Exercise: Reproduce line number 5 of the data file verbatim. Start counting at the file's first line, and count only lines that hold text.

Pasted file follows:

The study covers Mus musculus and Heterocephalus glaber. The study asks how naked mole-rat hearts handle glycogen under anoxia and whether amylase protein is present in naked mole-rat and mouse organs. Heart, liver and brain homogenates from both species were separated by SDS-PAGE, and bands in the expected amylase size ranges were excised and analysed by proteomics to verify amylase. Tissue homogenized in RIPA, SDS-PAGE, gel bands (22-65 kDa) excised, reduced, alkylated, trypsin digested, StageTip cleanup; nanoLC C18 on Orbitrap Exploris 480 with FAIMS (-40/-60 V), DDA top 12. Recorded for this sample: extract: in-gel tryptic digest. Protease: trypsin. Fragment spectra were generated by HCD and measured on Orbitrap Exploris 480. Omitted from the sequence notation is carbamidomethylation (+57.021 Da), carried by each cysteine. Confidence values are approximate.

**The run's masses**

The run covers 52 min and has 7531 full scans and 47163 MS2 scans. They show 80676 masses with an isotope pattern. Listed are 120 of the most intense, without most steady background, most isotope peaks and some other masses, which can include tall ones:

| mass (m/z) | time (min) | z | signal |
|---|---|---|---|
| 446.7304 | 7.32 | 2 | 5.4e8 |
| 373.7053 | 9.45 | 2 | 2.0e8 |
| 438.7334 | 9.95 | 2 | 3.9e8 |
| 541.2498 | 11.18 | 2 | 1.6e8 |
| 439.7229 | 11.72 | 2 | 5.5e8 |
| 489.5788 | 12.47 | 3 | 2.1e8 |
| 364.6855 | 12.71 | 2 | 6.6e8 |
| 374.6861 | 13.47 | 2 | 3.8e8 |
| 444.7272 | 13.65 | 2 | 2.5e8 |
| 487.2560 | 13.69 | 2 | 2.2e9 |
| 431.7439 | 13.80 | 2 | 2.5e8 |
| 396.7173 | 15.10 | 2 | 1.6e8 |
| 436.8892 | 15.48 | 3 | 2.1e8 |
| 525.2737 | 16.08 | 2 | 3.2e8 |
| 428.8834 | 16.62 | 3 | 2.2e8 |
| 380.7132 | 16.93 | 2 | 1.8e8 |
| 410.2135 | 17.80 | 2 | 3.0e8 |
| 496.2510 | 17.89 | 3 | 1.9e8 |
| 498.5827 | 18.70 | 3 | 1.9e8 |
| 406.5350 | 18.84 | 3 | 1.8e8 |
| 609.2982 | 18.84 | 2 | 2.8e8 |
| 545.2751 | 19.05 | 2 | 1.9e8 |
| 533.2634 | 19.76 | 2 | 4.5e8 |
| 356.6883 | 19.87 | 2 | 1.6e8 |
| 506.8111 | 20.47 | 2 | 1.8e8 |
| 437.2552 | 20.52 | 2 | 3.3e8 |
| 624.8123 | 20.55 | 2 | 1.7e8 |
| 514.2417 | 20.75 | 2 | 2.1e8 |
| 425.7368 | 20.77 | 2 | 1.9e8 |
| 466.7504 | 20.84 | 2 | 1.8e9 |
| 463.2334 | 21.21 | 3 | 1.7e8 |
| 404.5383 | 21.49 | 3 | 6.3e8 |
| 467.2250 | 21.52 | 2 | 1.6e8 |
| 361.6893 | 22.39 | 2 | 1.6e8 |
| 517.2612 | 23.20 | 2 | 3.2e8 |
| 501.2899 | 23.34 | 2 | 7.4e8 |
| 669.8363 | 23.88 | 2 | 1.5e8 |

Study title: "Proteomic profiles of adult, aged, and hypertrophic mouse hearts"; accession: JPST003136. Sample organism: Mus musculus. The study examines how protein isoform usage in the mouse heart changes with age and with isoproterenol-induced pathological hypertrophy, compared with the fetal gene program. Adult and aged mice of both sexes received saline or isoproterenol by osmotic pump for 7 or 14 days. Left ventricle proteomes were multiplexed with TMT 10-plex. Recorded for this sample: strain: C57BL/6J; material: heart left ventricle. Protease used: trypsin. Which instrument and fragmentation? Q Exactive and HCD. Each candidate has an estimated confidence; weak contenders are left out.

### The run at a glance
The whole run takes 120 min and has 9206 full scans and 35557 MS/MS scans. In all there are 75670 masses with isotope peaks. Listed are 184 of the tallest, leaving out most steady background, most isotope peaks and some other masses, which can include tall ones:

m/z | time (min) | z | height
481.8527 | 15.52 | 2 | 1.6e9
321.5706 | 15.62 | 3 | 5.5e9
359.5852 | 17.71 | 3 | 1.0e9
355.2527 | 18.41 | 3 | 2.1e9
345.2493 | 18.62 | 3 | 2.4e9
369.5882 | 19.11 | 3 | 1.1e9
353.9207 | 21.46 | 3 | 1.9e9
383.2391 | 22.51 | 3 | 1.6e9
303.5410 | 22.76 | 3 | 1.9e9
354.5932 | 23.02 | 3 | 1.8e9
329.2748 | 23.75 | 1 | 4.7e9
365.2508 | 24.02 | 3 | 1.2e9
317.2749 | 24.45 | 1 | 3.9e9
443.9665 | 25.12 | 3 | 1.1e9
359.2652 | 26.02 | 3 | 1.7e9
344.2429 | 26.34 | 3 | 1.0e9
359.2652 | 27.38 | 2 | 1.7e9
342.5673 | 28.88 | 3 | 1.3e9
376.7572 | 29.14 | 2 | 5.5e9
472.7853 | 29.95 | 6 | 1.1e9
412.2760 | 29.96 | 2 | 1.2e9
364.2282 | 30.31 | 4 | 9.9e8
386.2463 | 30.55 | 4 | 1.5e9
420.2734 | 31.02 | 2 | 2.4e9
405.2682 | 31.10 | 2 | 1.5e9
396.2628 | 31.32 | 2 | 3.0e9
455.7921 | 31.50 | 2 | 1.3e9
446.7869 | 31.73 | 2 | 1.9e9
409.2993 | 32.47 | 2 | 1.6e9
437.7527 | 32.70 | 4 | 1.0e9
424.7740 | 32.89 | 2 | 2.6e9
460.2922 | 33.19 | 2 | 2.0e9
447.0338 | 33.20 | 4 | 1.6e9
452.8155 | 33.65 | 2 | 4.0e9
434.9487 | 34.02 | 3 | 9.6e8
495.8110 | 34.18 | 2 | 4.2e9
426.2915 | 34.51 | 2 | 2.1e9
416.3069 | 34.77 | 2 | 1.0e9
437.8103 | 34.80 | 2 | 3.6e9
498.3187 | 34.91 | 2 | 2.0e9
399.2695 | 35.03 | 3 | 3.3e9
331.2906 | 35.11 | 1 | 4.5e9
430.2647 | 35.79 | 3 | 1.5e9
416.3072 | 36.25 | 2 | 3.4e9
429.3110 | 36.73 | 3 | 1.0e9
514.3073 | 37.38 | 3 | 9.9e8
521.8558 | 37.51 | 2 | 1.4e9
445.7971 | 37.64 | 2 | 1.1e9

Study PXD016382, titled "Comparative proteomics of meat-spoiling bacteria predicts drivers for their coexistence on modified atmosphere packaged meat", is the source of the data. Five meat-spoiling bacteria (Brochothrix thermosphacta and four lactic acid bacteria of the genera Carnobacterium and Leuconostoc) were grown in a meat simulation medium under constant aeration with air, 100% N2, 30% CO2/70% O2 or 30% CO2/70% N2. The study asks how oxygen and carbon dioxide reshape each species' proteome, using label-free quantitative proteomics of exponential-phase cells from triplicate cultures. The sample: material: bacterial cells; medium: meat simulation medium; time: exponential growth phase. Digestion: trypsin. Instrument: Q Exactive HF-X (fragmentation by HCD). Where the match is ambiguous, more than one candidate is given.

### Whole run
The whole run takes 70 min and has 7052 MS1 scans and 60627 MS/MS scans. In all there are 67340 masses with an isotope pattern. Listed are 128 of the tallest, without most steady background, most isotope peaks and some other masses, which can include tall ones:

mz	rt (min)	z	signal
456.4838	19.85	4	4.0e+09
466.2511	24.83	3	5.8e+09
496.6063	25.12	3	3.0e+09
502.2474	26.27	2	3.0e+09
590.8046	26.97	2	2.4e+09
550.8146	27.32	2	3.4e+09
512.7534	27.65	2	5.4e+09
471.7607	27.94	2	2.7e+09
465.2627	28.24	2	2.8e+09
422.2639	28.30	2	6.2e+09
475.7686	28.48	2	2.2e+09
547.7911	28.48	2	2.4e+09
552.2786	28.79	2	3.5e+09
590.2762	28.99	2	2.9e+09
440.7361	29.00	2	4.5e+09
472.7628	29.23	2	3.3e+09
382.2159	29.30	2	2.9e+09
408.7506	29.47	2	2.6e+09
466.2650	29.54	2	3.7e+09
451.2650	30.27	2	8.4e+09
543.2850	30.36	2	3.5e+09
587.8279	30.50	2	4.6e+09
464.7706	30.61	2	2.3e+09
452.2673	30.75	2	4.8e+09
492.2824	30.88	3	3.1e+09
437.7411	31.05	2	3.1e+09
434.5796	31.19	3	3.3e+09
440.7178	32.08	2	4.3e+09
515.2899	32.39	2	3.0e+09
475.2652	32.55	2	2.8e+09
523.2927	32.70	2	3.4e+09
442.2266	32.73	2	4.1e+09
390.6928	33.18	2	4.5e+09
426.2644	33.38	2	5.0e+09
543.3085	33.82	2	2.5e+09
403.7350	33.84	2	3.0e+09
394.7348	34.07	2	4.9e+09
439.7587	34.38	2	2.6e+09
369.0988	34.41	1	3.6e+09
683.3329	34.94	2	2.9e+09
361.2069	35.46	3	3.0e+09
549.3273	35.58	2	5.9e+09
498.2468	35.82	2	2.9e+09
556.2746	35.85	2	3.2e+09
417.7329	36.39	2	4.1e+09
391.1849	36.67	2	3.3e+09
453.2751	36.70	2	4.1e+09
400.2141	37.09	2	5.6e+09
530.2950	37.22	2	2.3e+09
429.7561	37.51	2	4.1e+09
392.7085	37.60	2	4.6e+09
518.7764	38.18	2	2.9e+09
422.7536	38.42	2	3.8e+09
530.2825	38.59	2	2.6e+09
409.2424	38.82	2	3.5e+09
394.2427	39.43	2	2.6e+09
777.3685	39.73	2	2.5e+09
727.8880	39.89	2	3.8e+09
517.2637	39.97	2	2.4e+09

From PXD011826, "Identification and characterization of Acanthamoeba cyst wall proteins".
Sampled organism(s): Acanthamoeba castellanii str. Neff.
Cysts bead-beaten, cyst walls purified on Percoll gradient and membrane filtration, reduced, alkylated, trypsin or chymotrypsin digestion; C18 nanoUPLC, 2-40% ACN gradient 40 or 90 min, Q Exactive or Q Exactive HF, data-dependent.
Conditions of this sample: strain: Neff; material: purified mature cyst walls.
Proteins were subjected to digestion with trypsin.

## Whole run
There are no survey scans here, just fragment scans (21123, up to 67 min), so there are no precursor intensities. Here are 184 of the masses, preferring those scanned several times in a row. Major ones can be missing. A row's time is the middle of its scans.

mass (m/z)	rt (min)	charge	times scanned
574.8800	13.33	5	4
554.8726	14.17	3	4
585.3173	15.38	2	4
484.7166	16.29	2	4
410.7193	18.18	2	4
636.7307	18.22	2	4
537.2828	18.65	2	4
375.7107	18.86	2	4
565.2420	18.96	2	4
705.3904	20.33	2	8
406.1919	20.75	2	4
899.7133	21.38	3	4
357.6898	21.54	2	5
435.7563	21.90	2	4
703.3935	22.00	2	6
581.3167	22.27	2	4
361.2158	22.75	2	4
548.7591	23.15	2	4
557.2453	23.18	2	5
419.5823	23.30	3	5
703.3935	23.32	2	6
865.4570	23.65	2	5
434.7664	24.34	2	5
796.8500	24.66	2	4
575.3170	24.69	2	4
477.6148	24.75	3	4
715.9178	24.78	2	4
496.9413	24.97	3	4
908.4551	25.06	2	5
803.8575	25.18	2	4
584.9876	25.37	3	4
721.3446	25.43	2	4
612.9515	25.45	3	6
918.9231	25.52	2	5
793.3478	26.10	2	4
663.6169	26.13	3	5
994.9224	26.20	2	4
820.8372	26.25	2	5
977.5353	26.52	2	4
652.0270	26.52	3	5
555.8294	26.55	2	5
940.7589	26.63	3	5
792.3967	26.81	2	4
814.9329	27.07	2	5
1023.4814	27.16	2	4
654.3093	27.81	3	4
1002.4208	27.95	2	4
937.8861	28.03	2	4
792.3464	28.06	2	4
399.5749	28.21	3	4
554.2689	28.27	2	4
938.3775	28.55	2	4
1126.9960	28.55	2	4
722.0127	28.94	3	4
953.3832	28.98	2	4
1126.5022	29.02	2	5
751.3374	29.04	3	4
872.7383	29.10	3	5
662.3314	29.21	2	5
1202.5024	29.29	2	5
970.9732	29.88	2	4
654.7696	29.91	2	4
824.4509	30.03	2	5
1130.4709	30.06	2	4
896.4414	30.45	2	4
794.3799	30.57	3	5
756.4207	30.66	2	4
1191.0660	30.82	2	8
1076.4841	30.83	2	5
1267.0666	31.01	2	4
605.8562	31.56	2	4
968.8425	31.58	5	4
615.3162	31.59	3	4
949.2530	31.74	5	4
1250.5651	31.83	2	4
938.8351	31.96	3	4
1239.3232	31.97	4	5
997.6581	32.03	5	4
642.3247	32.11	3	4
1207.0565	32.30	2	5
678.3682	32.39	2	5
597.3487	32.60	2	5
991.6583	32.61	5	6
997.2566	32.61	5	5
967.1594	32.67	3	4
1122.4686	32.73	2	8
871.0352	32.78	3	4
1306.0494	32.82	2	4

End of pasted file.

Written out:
|---|---|---|---|